10 January 12 Size Matters: A Quick & Dirty Guide to Controlling Portion Size

Although most of us think we are good guessers when it comes to portion size, we aren't! We are easily tricked into overestimating or underestimating portion size, and therefore, calories. Small differences in portion size might not seem like a big deal, but those differences add up over time and can help you make or break your weight goals. So learn tips on how to err on the side on minimizing, not maximizing calories. Most of the tips listed here are adapted from Brian Wansink's "Mindless Eating."

1. Container Size

We think portions are smaller when their containers are large and conversely, we think portions are larger when their containers are small. These tips are especially important for those of you who do not measure or who just measured a food or beverage once and then shifted to "guestimating" thereafter.

Use tall, skinny glasses instead of short, wide glasses. The same amount of liquid (e.g. 1 cup) will look like more in a tall, skinny glass than when it is contained in a short, wide glass. We tend to drink more calories from short, wide glasses. Practical tip: don't throw out your short, wide glasses – instead, use them for water. This will encourage you to drink more water.

Use smaller plates (8-9 inches) instead standard dinner plates (10-12 inches). Don't guess – take out a ruler or measuring tape and measure the total diameter of your plate. Are your plates really large? Consider using salad plates instead of dinner plates, or simply buy smaller dinner plates.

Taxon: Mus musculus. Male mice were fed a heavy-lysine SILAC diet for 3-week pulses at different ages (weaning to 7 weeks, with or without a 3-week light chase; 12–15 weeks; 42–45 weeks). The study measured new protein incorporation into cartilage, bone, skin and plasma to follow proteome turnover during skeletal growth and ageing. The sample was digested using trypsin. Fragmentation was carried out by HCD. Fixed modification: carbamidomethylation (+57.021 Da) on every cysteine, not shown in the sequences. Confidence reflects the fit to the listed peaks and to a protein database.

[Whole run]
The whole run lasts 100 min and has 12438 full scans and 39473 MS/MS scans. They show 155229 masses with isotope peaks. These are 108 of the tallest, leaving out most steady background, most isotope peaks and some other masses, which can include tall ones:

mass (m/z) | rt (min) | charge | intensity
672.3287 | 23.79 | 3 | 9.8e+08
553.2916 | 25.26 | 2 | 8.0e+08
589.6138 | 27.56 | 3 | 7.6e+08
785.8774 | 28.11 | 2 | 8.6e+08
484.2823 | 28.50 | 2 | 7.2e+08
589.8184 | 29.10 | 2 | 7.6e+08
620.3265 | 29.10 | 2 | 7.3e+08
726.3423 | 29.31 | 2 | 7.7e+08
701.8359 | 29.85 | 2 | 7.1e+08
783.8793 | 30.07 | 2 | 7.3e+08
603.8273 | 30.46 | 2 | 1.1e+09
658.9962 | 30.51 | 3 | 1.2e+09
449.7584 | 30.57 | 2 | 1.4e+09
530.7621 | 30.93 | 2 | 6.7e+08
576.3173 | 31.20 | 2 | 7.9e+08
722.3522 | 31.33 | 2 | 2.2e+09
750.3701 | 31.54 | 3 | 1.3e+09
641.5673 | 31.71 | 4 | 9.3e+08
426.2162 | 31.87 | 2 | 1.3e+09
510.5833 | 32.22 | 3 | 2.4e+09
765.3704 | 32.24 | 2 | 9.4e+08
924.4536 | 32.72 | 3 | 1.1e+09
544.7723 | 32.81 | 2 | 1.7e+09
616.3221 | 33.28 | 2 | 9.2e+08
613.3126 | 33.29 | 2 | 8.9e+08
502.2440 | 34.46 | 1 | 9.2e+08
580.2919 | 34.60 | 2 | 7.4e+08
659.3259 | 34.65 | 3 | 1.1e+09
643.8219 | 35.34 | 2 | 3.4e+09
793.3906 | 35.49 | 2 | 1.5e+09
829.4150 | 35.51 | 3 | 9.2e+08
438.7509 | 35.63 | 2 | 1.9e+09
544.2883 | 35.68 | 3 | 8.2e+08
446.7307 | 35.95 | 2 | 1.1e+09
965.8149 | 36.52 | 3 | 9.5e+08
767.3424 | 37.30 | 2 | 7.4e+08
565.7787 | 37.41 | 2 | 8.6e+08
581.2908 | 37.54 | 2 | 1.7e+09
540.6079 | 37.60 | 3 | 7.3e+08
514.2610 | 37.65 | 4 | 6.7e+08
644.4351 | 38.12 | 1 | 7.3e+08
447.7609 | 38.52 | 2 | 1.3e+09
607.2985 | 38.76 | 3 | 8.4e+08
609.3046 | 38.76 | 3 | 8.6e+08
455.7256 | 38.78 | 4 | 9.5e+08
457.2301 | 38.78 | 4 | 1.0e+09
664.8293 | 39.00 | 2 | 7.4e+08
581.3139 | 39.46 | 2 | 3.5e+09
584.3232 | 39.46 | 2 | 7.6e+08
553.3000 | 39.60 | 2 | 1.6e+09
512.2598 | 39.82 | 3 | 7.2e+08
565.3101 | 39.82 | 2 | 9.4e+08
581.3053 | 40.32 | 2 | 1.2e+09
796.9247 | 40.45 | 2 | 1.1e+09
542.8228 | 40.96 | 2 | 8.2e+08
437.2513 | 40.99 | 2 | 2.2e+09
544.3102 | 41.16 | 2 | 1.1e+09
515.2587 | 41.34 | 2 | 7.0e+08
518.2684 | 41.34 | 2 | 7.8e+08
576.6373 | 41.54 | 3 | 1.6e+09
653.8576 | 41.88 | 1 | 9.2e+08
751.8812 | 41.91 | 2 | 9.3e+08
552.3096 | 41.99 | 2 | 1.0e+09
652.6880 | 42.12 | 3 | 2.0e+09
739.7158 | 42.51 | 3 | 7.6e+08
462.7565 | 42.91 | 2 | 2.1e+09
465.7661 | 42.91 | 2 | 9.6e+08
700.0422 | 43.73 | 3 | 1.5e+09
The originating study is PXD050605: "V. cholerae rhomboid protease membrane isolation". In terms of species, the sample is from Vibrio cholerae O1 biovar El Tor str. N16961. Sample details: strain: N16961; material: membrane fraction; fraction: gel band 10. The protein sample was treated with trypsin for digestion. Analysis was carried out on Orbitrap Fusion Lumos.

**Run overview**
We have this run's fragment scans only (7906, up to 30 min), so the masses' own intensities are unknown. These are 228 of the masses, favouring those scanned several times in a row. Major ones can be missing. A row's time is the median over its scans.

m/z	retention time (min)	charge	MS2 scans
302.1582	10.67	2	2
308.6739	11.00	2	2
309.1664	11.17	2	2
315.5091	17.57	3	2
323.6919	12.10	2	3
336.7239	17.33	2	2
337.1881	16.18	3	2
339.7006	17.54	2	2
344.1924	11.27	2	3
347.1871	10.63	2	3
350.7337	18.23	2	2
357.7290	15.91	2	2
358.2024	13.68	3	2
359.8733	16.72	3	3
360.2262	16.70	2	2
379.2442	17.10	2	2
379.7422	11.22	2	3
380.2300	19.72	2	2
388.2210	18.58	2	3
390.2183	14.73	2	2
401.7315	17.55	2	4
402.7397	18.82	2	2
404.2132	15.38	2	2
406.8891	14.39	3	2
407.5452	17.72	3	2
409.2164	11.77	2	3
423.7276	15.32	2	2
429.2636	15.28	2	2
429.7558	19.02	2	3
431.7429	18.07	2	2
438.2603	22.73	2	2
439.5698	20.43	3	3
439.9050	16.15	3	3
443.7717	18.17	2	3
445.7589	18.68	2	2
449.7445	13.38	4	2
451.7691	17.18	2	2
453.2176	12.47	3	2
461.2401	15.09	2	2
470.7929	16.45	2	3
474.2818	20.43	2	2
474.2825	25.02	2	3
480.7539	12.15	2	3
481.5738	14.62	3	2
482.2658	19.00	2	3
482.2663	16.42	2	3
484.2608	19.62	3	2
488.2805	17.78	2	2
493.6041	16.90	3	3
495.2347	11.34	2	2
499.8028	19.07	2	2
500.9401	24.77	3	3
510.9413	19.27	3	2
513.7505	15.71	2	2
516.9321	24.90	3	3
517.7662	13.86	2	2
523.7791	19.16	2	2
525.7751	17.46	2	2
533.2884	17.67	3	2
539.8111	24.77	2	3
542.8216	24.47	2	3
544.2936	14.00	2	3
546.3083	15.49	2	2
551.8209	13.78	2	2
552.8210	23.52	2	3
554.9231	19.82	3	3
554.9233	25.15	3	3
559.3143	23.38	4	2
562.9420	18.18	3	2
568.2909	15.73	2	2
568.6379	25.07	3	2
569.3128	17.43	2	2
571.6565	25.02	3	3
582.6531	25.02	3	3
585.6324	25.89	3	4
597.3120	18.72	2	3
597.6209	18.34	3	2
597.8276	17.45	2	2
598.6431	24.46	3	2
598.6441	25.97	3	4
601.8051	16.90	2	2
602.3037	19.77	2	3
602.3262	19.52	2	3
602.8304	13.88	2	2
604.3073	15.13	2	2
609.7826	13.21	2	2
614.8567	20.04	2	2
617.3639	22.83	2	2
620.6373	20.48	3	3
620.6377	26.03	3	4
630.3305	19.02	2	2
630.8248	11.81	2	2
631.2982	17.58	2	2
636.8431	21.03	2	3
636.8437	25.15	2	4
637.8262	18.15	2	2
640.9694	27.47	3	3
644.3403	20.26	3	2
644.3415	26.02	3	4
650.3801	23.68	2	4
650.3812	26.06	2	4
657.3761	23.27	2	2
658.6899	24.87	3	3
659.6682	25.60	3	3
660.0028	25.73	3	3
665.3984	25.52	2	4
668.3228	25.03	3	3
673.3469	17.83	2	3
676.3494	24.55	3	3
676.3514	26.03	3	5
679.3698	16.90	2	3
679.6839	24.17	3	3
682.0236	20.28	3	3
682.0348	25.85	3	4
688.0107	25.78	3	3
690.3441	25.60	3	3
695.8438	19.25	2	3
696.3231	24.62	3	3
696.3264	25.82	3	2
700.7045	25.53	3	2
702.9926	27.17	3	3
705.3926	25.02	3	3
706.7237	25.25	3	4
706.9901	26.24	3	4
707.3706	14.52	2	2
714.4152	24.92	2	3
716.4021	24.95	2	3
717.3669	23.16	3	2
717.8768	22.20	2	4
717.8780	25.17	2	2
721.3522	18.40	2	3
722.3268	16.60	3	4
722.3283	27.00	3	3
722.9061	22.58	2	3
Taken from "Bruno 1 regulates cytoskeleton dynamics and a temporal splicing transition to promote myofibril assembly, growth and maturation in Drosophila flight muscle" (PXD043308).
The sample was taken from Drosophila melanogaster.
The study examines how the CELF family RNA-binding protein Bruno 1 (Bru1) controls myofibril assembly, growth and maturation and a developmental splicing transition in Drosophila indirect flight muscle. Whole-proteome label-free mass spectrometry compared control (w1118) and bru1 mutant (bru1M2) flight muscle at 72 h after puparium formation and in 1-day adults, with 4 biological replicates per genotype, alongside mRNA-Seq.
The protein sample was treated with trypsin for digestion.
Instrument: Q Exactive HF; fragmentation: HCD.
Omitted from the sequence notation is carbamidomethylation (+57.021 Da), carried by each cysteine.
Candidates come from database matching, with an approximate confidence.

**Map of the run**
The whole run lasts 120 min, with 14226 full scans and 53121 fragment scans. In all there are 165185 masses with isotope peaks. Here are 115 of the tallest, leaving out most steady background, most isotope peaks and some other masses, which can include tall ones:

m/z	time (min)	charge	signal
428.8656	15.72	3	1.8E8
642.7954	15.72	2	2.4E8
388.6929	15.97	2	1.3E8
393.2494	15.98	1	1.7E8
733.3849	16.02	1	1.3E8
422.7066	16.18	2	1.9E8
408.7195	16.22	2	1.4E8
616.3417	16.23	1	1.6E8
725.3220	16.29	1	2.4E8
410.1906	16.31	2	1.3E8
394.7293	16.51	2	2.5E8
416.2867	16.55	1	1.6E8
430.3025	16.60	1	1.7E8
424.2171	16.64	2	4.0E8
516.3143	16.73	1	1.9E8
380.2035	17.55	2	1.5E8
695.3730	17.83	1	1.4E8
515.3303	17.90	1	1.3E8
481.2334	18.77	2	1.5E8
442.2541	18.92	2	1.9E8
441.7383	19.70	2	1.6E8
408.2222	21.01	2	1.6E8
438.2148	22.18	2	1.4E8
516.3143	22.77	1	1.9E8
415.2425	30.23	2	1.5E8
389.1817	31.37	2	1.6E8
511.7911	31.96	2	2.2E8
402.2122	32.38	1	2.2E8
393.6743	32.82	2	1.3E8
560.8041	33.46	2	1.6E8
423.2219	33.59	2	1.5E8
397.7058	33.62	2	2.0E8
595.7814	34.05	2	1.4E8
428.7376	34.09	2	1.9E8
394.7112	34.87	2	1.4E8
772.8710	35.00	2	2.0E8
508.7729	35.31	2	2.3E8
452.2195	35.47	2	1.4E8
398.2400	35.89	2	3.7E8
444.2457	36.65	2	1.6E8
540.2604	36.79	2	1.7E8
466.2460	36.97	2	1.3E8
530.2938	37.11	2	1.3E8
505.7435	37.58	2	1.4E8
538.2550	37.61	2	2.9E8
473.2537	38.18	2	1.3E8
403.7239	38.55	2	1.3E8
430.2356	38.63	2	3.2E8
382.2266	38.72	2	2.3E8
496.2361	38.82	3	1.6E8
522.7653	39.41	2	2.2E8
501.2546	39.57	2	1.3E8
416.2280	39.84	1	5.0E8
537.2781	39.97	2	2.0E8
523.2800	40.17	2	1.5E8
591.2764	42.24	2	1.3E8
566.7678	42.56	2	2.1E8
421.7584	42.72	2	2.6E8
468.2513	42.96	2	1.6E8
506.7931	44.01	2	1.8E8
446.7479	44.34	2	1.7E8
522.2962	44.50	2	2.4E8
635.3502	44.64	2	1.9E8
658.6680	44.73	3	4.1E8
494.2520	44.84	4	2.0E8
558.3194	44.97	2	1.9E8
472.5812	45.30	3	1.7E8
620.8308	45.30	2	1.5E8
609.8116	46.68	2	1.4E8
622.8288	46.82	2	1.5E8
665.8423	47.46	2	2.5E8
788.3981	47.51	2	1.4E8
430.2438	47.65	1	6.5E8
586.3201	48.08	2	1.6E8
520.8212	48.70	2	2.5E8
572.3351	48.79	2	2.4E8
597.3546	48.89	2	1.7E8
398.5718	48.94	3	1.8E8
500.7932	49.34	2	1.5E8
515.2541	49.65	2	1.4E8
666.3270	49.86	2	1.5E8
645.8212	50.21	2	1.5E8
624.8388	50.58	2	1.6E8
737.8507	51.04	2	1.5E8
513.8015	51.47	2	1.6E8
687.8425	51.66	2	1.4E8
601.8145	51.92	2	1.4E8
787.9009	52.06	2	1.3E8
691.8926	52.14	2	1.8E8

Use custard cups instead of bowls. Pyrex custard cups will hold about 1/2 cup or 4 fl oz without spilling over the sides. Regular-sized bowls can easily hold up to 12 fl oz (up to about 11/2 cups). Custard cups are perfect for ice cream, puddings, fresh fruit salad, and other foods that you wish to limit to a 1/2 cup serving.

2. Color & Contrast

If the food and dish have a similar color, then we are more likely "over serve" ourselves compared to a target amount (and therefore, eat more calories). Example: attempting to serve oneself one cup of cooked white pasta on a white plate. When the food and plate have a high color contrast, we tend to guess lower – that is, we tend to "under serve" ourselves (e.g. white pasta on a black plate). And interestingly, the reverse is true if the plate and tablecloth have a high contrast – we tend to over-serve food (e.g. white plate on a black tablecloth). The key is contrast rather than plate color per se. Van Ittersum and Wansink published a great article on this subject: "Plate Size and Color Suggestibility: The Delboeuf Illusion's Bias on Serving and Eating behavior." The article will be published in the Journal of Consumer Research, but it is accessible online ahead of print here. If you prefer a brief summary of that study, then check out Ann Lukits' article, "Tricking the Eye To Keep From Heaping Plates" in The Wall Street Journal, November 29, 2011.

3. See All You Eat

Assemble all meal components (prepared, that is) so that you see everything you are about to eat for that meal. Once you finish your meal, do not go back for seconds. When we eat multiple courses, we lose track of how much we have eaten and tend to eat more calories. Keeping visual reminders on the table of how much food or drink we have consumed (e.g. empty beer or soda bottles, empty plates, bowls, or glasses, bones, etc.) helps us eat fewer calories than if there are no visual reminders. Practical tip: avoid "all you can eat" restaurant specials and buffets.
Katherine Isacks, MPS, RD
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Disclaimer: The information provided here does not constitute medical advice. If you are seeking medical advice, please visit your healthcare provider or medical professional.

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Dining Out/Portion Size & Calories Weight Loss/Food Environment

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